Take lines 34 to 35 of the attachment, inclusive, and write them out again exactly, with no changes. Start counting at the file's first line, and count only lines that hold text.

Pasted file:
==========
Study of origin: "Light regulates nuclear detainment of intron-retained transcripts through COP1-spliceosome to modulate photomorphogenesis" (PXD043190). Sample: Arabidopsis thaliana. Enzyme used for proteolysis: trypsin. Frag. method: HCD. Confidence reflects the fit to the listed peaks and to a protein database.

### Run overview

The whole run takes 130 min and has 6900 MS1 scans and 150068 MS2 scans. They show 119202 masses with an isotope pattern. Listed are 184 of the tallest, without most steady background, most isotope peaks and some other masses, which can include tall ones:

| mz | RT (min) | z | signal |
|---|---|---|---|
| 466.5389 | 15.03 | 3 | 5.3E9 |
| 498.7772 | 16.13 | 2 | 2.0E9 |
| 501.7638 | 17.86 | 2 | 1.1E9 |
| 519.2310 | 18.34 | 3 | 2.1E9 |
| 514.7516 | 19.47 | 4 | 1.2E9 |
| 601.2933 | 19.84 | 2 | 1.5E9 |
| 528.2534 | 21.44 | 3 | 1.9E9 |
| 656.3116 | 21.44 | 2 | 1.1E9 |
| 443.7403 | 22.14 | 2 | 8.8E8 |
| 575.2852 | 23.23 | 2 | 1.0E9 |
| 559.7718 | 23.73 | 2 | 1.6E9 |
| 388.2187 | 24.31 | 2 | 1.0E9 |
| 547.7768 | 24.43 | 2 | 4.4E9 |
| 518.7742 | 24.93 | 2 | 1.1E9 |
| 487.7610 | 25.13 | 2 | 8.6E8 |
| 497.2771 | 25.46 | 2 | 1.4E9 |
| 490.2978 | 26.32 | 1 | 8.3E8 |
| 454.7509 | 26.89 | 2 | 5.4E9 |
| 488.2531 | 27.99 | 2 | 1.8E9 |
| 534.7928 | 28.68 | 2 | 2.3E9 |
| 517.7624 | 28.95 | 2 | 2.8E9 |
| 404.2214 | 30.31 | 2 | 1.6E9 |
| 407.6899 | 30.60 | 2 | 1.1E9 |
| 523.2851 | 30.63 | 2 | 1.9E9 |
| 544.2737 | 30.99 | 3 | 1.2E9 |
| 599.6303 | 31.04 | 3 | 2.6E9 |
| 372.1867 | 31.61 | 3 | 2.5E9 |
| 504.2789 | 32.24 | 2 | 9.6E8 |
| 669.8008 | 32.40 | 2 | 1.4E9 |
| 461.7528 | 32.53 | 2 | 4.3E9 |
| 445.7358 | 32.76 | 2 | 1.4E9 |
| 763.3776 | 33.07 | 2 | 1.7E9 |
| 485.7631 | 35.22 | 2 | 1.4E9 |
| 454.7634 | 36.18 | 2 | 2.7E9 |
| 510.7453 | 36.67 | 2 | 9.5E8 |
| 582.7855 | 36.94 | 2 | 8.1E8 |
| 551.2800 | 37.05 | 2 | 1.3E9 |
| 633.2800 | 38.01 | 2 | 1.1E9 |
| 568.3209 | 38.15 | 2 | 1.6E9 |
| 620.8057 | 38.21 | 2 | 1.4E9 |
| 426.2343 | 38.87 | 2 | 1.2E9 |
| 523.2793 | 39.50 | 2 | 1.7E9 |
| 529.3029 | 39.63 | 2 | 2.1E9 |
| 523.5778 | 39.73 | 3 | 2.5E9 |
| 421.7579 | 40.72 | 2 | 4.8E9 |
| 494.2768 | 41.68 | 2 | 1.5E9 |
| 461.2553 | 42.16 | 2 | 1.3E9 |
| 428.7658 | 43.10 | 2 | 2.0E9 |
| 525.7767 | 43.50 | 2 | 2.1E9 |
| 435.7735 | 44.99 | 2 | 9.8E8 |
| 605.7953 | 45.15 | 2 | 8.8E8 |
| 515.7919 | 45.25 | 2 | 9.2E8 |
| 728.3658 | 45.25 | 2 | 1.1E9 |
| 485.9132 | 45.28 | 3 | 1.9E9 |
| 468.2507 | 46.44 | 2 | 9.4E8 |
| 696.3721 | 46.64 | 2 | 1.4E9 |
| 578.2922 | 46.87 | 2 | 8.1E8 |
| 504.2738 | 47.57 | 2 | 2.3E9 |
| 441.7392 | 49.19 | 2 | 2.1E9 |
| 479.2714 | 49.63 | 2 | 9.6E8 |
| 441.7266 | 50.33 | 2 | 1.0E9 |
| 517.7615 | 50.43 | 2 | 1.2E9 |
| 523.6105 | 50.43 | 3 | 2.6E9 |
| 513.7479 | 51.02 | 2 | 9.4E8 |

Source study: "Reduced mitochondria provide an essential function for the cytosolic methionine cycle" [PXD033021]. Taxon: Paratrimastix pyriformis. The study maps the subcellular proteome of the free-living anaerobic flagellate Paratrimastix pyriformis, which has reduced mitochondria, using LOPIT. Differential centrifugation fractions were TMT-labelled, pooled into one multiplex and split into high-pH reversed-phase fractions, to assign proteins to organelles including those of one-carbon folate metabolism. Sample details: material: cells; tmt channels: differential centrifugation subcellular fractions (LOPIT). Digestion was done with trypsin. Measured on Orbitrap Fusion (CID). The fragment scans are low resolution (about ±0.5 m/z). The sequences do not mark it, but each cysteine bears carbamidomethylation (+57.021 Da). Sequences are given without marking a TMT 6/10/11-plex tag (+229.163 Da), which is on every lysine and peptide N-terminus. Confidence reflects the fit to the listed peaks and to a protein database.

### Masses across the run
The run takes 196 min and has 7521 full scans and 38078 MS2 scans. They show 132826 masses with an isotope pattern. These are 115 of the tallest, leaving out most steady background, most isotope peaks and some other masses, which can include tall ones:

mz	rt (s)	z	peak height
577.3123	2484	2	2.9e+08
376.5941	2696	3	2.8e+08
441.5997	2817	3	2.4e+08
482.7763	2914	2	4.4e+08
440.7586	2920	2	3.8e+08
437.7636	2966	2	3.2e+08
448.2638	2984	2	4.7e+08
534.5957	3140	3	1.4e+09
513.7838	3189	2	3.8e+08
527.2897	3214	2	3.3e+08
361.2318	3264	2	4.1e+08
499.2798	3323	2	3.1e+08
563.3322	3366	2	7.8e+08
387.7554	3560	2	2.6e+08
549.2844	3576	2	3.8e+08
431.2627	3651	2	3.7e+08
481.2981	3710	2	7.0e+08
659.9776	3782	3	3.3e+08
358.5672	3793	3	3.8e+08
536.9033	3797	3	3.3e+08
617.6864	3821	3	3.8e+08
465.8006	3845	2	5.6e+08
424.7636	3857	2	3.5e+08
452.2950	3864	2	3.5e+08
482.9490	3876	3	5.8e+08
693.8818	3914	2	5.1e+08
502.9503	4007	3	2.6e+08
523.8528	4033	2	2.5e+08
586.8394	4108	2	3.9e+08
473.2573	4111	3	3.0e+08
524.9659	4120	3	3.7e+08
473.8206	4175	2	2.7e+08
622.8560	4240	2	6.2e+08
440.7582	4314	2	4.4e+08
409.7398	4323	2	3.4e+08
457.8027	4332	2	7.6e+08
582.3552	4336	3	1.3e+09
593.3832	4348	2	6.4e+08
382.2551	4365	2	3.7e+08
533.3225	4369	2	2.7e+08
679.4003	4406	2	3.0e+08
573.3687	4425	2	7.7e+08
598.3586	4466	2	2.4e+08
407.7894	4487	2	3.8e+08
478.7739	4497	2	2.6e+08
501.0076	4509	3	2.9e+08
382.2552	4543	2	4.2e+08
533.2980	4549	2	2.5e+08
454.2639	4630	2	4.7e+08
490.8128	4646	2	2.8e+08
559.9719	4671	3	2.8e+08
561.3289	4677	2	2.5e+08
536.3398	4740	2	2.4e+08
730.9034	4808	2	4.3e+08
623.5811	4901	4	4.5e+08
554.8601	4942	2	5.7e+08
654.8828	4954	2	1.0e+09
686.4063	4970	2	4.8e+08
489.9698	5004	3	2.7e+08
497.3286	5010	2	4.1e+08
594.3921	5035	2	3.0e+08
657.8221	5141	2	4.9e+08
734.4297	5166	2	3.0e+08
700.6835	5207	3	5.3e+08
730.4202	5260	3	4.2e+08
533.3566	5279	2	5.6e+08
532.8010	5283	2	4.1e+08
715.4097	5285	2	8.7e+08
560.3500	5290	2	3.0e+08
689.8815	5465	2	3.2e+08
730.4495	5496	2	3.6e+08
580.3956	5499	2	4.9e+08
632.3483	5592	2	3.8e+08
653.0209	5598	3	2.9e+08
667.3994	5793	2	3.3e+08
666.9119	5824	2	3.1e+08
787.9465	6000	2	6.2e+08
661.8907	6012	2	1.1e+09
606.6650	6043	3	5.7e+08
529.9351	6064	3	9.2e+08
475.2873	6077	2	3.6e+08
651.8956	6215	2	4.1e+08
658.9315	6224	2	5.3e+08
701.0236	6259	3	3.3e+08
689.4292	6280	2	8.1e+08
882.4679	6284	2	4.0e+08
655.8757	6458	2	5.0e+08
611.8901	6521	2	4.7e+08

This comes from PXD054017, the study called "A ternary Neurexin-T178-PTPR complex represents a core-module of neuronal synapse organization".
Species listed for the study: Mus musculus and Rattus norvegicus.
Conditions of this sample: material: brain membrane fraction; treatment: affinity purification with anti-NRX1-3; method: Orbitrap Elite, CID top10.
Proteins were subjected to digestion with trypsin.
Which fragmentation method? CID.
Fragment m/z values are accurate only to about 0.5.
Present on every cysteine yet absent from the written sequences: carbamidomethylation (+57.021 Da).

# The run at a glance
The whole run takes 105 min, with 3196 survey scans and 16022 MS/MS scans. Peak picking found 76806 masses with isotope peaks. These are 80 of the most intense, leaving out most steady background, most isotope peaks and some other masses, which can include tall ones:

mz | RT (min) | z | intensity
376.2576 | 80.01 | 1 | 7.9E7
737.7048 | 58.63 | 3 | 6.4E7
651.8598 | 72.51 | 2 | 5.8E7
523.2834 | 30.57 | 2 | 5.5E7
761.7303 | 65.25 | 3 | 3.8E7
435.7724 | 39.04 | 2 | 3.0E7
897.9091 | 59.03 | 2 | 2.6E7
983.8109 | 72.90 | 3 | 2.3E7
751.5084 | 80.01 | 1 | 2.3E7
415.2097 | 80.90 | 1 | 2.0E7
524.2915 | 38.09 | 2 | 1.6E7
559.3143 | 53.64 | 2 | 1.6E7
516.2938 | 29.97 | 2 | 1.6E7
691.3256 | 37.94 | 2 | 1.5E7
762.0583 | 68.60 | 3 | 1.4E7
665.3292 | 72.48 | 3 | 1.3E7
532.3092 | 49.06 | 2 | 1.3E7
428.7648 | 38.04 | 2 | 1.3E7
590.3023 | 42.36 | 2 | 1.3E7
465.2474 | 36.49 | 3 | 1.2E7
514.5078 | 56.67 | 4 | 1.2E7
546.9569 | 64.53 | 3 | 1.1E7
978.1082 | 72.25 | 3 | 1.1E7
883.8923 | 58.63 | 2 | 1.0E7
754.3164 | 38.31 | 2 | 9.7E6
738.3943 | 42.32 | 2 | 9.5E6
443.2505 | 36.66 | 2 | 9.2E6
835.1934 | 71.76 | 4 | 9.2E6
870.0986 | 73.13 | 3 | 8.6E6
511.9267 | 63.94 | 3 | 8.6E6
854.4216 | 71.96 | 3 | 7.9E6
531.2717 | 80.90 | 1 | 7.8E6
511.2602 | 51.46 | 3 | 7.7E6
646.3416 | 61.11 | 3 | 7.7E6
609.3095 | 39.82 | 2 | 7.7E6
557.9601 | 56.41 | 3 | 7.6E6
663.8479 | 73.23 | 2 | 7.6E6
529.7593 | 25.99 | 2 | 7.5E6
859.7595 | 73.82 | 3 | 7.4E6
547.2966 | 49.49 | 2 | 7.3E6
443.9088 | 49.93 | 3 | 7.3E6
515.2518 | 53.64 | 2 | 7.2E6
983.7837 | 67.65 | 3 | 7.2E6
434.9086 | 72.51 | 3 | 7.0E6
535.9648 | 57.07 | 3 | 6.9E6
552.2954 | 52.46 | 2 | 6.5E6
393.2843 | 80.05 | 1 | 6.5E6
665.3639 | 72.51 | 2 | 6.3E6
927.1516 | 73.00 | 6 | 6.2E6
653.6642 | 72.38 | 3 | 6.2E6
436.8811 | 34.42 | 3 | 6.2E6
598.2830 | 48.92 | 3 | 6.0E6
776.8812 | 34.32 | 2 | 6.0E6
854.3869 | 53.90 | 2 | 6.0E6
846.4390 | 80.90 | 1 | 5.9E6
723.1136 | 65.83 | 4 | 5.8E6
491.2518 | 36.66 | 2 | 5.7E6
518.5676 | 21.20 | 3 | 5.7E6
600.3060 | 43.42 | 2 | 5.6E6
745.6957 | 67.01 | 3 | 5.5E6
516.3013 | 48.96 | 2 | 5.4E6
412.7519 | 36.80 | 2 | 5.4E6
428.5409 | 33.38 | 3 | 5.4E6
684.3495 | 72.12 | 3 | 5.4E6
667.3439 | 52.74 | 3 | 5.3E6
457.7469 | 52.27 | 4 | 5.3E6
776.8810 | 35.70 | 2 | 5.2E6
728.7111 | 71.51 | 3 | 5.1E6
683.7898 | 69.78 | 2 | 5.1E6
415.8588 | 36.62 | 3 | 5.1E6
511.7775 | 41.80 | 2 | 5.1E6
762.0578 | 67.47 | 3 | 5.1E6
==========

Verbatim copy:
| 669.8008 | 32.40 | 2 | 1.4E9 |
| 461.7528 | 32.53 | 2 | 4.3E9 |